Addressing Antisemitism in a Liberal World

7. Should Jewish communities be seriously concerned about Antisemitism today?

The problem of contemporary Antisemitism, together with its implications, should be stated unequivocably:

  • Reputable, specialized Jewish organizations and research institutes continue to present highly disturbing documentation and analysis of growing Antisemitism and its broad-based constituency, within the heart of society and its political forums: there are, therefore, indubitably grounds for serious concern and concerted action. Reports are collected using reliable data by the CRIF in France and the CST in the UK, for example. Both indicate massive rises in violent Antisemitism. 
  • The devastating truth and data about escalating Antisemitism are further borne out in reports published (however altered they may have been) by statutory and designated international monitoring bodies – this, on behalf of the OSCE, EU and EC. Their attention is evidence that the Jewish community and the world are confronting a grave, chronic, problem; moreover, this is a complex issue, requiring a multi-faceted approach and deliberate, directed action to combat it - in Europe, other countries and in international forums.
  • Both at national and regional levels, communities are aware of the involvement of 'disaffected Muslims' in the vast majority of incidents, and of the sociological processes underlying these forms of Antisemitism. When taken together with the demographic weight of this and other constituencies of Antisemitism, and set against the constantly decreasing numbers of actively identifying Jews (in all but the largest communities), the logical conclusion is that Antisemitism enjoys overwhelming odds and poses serious dangers to Jews, and the democracies in which we live.

Before going any further, it is appropriate to address briefly the two major criticisms of Jewish response to Antisemitism: namely, that it is either complacent, or that it is hysterical. Both are misguided - in part, or as a whole.

  • The former is the opinion of specialists and observers who feel that the response or action is insufficient – but do not concern themselves with the capabilities of the community, or implicate themselves in changing these behaviour patterns;
  • The latter is heard from the Jewish establishment in relation to solo activists, whom they view with suspicion, as well as in various professional assessments of counter-productive hype on Antisemitism, produced by rank amateurs and sensationalists.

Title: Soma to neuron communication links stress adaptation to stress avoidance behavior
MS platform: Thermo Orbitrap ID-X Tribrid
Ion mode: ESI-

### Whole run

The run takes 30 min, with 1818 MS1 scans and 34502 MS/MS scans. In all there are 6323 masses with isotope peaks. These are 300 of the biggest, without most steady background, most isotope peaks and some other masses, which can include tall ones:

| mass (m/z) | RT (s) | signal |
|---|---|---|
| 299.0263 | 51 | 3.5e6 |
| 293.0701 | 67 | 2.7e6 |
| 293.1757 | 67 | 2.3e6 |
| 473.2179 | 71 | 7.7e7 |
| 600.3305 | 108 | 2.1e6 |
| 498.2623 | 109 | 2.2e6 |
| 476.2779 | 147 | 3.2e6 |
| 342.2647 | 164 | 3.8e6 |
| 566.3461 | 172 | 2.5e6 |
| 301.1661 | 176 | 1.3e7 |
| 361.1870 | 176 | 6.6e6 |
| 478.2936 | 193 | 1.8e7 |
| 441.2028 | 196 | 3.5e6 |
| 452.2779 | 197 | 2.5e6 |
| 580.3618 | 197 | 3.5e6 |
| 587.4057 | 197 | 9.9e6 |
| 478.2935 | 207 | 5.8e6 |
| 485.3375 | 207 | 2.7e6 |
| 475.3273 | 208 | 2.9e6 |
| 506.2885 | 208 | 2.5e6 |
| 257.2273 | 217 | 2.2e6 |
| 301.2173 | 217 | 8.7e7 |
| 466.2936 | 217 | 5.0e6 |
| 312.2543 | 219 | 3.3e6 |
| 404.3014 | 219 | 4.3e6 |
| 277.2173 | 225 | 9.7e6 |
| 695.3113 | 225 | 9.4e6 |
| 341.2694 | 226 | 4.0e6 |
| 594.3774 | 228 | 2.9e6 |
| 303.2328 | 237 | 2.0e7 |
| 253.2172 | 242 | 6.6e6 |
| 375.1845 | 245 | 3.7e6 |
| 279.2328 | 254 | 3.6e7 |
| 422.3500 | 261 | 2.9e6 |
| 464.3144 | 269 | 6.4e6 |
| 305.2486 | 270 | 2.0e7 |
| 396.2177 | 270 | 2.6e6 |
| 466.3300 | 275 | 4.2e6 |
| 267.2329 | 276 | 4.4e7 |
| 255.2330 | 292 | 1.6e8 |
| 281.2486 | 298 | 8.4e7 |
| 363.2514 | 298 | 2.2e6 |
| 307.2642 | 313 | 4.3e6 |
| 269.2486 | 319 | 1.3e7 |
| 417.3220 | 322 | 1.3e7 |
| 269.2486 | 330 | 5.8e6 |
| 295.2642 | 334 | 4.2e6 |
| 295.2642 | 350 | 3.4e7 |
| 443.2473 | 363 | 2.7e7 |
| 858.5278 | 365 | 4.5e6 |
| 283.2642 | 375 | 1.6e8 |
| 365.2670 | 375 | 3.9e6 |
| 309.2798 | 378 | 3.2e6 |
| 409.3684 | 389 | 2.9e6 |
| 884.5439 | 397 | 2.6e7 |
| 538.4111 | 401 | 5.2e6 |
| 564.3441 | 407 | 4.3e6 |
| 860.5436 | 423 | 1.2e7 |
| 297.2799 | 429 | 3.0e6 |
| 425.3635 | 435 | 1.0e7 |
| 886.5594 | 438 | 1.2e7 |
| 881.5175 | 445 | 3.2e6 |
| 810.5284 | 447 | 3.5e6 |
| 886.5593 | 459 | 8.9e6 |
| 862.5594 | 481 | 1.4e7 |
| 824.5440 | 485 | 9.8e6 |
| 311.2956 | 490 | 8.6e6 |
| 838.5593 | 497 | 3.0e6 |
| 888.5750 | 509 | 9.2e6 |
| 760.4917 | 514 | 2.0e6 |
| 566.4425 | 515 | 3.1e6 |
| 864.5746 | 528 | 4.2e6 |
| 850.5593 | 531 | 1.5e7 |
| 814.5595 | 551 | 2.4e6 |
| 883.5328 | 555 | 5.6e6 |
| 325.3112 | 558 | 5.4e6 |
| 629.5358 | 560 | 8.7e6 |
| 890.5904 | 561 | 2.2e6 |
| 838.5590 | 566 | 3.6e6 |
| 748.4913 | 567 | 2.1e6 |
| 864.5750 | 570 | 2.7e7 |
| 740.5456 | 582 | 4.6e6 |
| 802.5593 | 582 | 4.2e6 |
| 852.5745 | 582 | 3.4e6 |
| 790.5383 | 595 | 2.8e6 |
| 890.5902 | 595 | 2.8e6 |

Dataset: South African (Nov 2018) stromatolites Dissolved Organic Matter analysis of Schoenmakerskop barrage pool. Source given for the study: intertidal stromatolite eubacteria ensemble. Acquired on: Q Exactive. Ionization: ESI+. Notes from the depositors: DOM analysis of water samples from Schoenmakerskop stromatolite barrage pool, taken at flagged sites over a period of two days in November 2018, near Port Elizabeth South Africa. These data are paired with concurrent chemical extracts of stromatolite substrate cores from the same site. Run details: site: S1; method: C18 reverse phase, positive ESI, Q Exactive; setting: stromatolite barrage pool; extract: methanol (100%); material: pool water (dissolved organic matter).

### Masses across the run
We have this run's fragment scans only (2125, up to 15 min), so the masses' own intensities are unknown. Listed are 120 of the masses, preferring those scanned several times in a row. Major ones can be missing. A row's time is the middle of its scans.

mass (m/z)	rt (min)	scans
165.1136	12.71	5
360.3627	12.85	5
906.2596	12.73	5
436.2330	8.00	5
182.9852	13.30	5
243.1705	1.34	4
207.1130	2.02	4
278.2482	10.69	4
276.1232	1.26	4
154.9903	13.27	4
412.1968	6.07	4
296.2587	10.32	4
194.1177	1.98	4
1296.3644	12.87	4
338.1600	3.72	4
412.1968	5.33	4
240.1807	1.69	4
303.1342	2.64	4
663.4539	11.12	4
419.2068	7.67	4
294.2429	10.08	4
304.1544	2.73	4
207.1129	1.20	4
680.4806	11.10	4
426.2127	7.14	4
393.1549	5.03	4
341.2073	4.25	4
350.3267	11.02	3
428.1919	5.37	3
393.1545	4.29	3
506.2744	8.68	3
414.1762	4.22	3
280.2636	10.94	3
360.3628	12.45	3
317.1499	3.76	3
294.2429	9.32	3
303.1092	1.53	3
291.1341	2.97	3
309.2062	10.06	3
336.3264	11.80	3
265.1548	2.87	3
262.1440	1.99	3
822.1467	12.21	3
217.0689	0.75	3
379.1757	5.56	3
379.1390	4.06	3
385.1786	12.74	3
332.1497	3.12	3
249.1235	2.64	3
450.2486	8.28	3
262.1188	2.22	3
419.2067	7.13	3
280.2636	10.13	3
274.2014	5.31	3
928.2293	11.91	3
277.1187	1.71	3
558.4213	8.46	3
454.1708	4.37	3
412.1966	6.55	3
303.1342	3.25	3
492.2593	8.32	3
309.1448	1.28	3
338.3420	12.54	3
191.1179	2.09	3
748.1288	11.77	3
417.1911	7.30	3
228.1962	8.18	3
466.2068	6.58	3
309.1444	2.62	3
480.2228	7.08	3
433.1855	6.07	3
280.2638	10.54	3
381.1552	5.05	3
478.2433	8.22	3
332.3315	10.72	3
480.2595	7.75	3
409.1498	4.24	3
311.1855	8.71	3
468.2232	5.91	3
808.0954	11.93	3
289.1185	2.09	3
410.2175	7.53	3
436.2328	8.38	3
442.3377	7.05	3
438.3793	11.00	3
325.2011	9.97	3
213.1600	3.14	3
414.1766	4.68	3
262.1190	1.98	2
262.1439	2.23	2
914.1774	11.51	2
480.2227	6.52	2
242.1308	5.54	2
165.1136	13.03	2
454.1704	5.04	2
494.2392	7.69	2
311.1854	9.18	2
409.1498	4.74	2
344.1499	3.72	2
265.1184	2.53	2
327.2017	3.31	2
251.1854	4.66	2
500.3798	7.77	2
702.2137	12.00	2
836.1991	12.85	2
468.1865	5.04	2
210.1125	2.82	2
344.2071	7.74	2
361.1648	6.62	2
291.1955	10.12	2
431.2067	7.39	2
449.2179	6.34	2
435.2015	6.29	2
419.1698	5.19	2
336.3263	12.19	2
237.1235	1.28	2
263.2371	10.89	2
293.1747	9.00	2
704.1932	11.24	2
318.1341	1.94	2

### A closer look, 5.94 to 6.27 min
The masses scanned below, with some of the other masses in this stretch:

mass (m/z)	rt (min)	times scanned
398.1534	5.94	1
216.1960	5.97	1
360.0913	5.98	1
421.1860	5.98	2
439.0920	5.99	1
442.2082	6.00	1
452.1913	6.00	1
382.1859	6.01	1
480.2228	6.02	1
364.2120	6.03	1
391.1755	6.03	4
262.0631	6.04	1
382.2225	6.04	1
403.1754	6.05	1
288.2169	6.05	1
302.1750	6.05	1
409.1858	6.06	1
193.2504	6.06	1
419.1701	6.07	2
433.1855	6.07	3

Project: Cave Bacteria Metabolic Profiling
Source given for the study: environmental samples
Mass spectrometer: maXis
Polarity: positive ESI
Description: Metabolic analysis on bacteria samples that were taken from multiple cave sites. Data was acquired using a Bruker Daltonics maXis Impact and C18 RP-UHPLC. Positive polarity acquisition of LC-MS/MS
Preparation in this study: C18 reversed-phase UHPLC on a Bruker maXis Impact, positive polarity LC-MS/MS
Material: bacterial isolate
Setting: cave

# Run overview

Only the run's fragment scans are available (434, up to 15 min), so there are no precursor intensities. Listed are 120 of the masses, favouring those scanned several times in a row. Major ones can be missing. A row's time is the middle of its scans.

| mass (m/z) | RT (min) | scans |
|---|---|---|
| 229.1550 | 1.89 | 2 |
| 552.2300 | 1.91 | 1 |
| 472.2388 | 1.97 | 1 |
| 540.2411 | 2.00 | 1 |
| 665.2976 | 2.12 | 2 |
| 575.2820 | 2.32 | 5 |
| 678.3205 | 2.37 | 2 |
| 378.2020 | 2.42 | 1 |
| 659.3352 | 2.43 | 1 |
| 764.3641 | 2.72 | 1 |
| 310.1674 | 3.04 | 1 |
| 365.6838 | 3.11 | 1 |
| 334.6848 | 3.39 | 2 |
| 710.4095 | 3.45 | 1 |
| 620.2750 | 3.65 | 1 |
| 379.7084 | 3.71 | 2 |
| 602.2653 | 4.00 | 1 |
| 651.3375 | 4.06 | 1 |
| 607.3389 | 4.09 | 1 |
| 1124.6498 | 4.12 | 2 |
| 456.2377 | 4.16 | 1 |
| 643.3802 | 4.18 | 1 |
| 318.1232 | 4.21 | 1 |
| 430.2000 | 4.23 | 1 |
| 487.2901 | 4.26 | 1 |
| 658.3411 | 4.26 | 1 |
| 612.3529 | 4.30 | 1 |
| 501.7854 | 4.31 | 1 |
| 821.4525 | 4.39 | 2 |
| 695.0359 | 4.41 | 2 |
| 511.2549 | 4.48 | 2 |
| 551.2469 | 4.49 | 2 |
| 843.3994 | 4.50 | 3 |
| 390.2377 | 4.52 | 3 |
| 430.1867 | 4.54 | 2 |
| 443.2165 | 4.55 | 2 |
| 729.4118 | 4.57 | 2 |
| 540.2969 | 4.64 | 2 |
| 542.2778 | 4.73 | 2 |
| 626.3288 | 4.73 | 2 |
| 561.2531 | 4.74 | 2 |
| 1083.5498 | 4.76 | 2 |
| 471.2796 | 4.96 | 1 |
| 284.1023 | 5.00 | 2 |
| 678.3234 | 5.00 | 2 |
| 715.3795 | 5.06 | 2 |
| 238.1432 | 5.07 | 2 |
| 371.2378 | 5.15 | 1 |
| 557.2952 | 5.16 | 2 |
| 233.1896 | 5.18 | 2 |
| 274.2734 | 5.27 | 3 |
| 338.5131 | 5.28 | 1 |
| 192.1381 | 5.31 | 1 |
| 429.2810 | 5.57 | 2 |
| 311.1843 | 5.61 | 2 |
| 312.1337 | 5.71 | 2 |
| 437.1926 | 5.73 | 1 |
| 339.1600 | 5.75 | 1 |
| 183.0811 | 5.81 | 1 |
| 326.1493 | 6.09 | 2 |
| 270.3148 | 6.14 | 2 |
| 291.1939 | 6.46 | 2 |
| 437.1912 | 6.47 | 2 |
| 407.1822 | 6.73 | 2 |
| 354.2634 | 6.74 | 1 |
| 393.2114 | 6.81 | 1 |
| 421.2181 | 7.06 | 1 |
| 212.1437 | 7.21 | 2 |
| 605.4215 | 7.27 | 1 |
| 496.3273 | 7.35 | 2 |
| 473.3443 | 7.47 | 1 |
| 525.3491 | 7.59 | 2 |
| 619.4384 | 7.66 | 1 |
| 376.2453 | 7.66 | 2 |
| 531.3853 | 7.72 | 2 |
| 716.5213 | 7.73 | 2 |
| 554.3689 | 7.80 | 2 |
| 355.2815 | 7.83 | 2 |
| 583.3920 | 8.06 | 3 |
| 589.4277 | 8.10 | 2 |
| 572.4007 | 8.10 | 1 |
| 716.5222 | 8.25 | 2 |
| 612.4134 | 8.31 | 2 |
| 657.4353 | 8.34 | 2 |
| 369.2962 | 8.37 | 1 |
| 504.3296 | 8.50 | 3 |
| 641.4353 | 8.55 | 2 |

Jewish communities have a major responsibility today in the fight against Antisemitism, and it has to run concurrently with their other priorities:

  • Jewish communities should be vigilant in relation to their physical and legal protection and effective in their strategies; however, they also need to be more pro-active in spreading the relevant body of knowledge and skills, so that they can empower and involve their identifying membership at a wider level.
  • At the same time, and in light of the criticisms expressed above, Jewish communities should professionalize their work to combat Antisemitism - both within the community and in their external relations. This means using the different specializations of existing organizations like the ADL, the JPR, etc., and making alliances with other organizations. They should do so across the board - not just for their professional reports, or as occasional guests. They need to take on board the mapping and pro-active strategies/ processes that these organizations and individuals can offer on a non-profit or an at-cost basis.
  • Furthermore, at present, Jewish communities rely largely on the goodwill of volunteers to: present information; represent them externally; conduct PR; and develop long-term strategy - alongside guest specialists and occasional consultation. Instead, they should consider paying staff with the appropriate knowledge and qualifications to do the job and work in alongside the experienced voluntary body.
  • Jewish communities should be equally pro-active and professional in their external relations. They need to ensure that their elected representatives in western democracies; the race relations and inter-faith organizations; the education system; the forces of law and order; and the ubiquitous media are informed, primed, empowered, and co-opted through shared agendas.
  • This should be part of a broader process, although it may be born of necessity through grass-roots action across the board - such as the vast public protest at the Halimi kidnap-murder in France, committed by a young, North-African, Muslim immigrant for antisemitic motives.
  • The connection to Holocaust Denial and its platforms should also be addressed as part of the picture, but we shall go into this later [See Q#9-Q#10


CST Report on the UK 2006
EJC Report on Europe
Jewish Quarterly on Antisemitism in France 2006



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12 Feb 2007 / 24 Shevat 5767 0